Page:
Osama bin-Laden
    Osama bin-Laden

    Al-qaida, Osama bin-Laden

    The president said historic changes in the Middle East and North Africa stand in sharp contrast to the violent ideology of al-Qaida and Osama bin-Laden, who was killed in a U.S raid in Pakistan.

    Saying Bin Laden was "no martyr" but a mass murderer who offered a "message of hate" the president said the people of the Middle East and North Africa had already been rejecting the al-Qaida agenda.

    "Even before his death, al-Qaida was losing its struggle for relevance, as the overwhelming majority of people saw that the slaughter of innocents did not answer their cries for a better life. By the time we found bin Laden, al-Qaida's agenda had come to be seen by the vast majority of the region as a dead end, and the people of the Middle East and North Africa had takent their future into their own hands," said Obama.

    On Friday, President Obama will be able to gauge Israeli reaction face to face when he sits down with visiting Israeli Prime Minister Benjamin Netanyahu at the White House for talks on how to revive Mideast peace efforts.

    You May Like

    Vietnam Urges US to Lift Lethal Weapons Ban Amid S. China Sea Tensions

    US president’s upcoming visit to Vietnam underscores strength of relationship, and lifting embargo would reflect that trust, ambassador says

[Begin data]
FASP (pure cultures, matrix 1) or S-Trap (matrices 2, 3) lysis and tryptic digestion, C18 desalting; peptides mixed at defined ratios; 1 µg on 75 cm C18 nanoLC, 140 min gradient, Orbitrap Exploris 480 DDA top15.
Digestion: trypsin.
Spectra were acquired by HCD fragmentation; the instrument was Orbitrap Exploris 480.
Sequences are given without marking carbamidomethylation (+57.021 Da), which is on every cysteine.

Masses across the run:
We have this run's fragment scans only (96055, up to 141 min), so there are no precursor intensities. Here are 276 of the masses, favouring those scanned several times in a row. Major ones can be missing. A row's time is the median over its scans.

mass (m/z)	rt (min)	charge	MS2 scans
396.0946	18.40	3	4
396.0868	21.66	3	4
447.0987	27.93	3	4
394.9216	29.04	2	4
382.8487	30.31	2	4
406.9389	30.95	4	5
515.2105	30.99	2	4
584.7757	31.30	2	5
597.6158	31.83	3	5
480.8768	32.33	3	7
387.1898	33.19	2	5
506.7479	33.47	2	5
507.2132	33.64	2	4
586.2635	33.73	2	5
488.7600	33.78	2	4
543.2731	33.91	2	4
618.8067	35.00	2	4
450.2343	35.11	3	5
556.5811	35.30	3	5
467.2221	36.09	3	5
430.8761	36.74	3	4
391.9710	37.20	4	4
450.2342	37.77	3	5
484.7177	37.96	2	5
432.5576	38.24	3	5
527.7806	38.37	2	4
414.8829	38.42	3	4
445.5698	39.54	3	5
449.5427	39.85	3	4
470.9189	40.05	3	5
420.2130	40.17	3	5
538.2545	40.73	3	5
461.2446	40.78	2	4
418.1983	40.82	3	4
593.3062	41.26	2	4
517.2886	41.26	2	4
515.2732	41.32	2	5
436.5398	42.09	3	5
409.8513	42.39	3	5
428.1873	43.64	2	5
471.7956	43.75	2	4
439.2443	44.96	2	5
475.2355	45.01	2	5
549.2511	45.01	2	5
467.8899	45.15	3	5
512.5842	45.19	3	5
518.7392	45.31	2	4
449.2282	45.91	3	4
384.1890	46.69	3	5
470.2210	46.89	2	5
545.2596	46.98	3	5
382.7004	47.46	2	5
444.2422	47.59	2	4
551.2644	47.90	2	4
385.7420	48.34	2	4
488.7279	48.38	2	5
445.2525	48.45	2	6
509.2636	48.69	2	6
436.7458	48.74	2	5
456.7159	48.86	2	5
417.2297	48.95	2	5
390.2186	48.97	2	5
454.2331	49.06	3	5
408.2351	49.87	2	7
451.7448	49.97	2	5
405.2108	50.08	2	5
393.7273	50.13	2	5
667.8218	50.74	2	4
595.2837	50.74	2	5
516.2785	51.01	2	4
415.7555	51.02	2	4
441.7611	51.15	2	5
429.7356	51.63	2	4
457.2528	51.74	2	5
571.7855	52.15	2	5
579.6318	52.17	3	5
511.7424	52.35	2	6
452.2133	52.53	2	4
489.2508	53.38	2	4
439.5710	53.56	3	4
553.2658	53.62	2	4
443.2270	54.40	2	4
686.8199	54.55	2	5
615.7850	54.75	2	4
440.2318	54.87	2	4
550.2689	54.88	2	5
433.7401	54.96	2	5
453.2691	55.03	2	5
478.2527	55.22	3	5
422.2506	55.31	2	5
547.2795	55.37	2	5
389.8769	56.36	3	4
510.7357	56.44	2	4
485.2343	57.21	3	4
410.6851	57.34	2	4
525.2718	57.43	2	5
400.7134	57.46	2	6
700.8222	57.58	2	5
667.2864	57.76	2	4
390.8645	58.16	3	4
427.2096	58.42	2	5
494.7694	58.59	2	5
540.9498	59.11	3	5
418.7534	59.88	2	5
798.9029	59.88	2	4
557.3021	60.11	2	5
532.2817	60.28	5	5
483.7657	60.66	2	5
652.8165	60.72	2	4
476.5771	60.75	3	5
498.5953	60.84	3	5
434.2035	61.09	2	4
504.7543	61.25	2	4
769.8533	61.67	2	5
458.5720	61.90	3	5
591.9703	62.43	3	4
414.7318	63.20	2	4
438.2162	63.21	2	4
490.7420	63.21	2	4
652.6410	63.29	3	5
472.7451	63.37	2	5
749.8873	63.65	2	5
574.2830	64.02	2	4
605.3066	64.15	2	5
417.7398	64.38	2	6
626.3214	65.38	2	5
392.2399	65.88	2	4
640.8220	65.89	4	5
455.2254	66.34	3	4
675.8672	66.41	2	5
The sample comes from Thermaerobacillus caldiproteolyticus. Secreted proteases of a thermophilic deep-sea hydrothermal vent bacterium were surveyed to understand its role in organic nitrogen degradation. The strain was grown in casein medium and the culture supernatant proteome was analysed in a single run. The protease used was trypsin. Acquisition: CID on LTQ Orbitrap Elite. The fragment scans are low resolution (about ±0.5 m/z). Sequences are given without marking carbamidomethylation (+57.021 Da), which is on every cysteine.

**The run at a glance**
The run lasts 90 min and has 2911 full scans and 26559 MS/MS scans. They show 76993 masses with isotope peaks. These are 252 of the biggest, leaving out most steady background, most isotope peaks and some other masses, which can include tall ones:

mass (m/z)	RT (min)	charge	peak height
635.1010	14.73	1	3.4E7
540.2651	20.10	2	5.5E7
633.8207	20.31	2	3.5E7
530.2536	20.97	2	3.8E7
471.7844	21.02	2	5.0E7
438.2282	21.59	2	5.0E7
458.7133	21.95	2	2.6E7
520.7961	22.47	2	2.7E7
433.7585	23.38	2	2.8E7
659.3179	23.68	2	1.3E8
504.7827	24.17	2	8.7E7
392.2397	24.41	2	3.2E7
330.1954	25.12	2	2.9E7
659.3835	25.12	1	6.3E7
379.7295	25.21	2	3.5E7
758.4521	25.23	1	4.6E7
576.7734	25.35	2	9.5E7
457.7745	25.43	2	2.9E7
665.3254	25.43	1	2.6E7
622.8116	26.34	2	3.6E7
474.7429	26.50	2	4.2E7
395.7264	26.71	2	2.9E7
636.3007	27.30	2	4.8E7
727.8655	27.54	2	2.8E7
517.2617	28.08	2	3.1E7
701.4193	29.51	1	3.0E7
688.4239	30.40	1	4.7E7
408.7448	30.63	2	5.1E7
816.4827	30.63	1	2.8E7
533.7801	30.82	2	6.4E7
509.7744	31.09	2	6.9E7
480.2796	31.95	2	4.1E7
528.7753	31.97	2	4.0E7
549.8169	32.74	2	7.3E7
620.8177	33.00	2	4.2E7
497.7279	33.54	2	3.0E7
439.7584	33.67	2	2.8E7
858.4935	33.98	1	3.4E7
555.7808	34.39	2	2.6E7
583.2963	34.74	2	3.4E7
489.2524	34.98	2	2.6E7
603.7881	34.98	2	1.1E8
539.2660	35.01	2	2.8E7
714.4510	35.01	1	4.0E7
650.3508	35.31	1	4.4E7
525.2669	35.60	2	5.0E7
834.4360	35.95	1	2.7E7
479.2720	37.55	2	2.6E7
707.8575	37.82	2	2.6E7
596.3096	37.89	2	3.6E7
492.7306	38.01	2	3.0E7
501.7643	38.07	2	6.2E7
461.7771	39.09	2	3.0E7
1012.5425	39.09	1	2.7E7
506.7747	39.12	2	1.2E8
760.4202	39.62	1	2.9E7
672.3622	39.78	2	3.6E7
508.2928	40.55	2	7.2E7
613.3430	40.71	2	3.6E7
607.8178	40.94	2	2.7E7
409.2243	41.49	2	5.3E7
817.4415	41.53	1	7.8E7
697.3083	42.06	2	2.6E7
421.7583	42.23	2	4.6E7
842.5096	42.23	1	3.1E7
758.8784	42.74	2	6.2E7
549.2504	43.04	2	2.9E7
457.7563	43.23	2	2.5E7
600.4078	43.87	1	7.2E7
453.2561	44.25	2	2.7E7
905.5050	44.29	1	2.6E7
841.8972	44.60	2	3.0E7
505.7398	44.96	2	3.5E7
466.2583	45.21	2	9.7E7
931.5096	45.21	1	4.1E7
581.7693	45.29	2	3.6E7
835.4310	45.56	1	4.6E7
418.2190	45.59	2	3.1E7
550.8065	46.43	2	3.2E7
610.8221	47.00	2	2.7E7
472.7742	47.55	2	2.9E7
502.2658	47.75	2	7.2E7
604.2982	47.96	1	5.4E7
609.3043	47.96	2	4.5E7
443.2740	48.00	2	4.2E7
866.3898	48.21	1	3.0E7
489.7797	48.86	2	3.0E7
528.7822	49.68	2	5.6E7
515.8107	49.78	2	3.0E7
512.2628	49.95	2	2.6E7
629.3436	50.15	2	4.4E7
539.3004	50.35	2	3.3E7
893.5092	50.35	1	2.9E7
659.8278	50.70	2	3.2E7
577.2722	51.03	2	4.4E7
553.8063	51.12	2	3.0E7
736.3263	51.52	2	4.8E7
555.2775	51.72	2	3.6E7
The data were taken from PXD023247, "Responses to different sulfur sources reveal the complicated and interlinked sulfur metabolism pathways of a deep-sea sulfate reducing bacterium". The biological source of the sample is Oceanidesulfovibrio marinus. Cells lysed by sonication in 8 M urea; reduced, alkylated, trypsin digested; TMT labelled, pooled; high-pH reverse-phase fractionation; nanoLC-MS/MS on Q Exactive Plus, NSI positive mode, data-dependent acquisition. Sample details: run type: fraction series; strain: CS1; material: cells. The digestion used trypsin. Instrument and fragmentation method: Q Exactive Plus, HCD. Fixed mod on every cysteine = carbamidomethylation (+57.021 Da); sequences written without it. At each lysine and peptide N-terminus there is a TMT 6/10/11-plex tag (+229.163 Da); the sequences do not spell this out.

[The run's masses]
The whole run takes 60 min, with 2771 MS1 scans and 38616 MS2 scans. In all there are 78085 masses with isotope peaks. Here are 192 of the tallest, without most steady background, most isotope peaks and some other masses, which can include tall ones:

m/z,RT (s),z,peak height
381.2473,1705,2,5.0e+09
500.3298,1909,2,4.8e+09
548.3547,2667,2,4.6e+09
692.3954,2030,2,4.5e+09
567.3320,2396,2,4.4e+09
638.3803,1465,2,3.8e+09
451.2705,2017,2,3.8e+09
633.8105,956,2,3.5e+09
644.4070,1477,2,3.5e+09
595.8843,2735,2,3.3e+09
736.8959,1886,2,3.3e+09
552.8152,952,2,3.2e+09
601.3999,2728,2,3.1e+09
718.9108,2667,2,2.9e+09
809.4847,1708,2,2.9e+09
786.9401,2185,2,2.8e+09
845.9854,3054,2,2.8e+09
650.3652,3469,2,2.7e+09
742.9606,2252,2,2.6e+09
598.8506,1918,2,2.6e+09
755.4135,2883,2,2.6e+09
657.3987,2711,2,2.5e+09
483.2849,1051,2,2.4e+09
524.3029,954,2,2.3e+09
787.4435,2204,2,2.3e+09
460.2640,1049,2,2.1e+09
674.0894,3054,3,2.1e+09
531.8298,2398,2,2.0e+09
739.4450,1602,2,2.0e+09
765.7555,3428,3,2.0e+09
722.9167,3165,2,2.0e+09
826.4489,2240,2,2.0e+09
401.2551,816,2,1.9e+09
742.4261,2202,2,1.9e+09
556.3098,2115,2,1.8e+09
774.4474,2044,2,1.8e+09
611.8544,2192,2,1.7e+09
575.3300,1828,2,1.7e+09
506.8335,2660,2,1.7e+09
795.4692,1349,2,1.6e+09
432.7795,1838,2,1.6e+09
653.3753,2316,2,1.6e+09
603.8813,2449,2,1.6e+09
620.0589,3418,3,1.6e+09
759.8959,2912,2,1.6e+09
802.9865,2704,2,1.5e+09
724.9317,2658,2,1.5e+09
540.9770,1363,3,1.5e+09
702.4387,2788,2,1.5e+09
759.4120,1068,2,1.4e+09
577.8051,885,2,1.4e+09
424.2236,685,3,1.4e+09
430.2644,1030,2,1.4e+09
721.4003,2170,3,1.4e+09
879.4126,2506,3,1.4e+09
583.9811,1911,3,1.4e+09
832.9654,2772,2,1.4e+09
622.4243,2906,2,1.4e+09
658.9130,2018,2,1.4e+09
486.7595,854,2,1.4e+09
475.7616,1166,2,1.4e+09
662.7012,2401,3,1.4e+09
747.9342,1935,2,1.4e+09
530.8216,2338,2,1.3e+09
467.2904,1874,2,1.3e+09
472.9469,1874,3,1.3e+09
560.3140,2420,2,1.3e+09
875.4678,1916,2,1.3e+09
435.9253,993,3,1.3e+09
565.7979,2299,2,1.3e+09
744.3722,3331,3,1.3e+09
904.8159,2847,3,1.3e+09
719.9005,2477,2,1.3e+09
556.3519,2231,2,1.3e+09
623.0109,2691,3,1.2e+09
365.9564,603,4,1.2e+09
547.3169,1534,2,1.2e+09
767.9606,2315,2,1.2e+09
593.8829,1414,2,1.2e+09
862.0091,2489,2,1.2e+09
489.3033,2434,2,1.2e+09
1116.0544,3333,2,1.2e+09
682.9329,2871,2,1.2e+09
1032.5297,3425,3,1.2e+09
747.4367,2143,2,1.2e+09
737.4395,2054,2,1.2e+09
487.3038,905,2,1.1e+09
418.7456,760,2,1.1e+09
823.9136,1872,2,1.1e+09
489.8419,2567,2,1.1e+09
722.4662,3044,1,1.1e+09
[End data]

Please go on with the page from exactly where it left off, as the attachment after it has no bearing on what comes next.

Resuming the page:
Are US Schools Turning a Blind Eye to Radical Qatari Preachers?

    Parade of radical Islamist clerics using mosque at Qatar’s Education City draws mounting criticism for American universities that maintain satellite branches there

    Why Islamic State Is Down But Not Out

    Despite loss of territory, group’s ferocious attacks over past three months seen as testimony to its continued durability and resourcefulness

    This forum has been closed.
    Comments
         
    There are no comments in this forum. Be first and add one

    Featured Videos

    Your JavaScript is turned off or you have an old version of Adobe's Flash Player. Get the latest Flash player.
    Displaced By War, Syrian Artist Finds Inspiration Abroadi
    X
    May 02, 2016 1:36 PM
    Saudi-born Syrian painter Mohammad Zaza is among the millions who fled their home for an uncertain future after Syria's civil war broke out. Since fleeing Syria, Zaza has lived in Lebanon, Egypt, Jordan and now Turkey where his latest exhibition, “Earth is Blue like an Orange,” opened in Istanbul. He spoke with VOA about how being displaced by the Syrian civil war has affected the country's artists.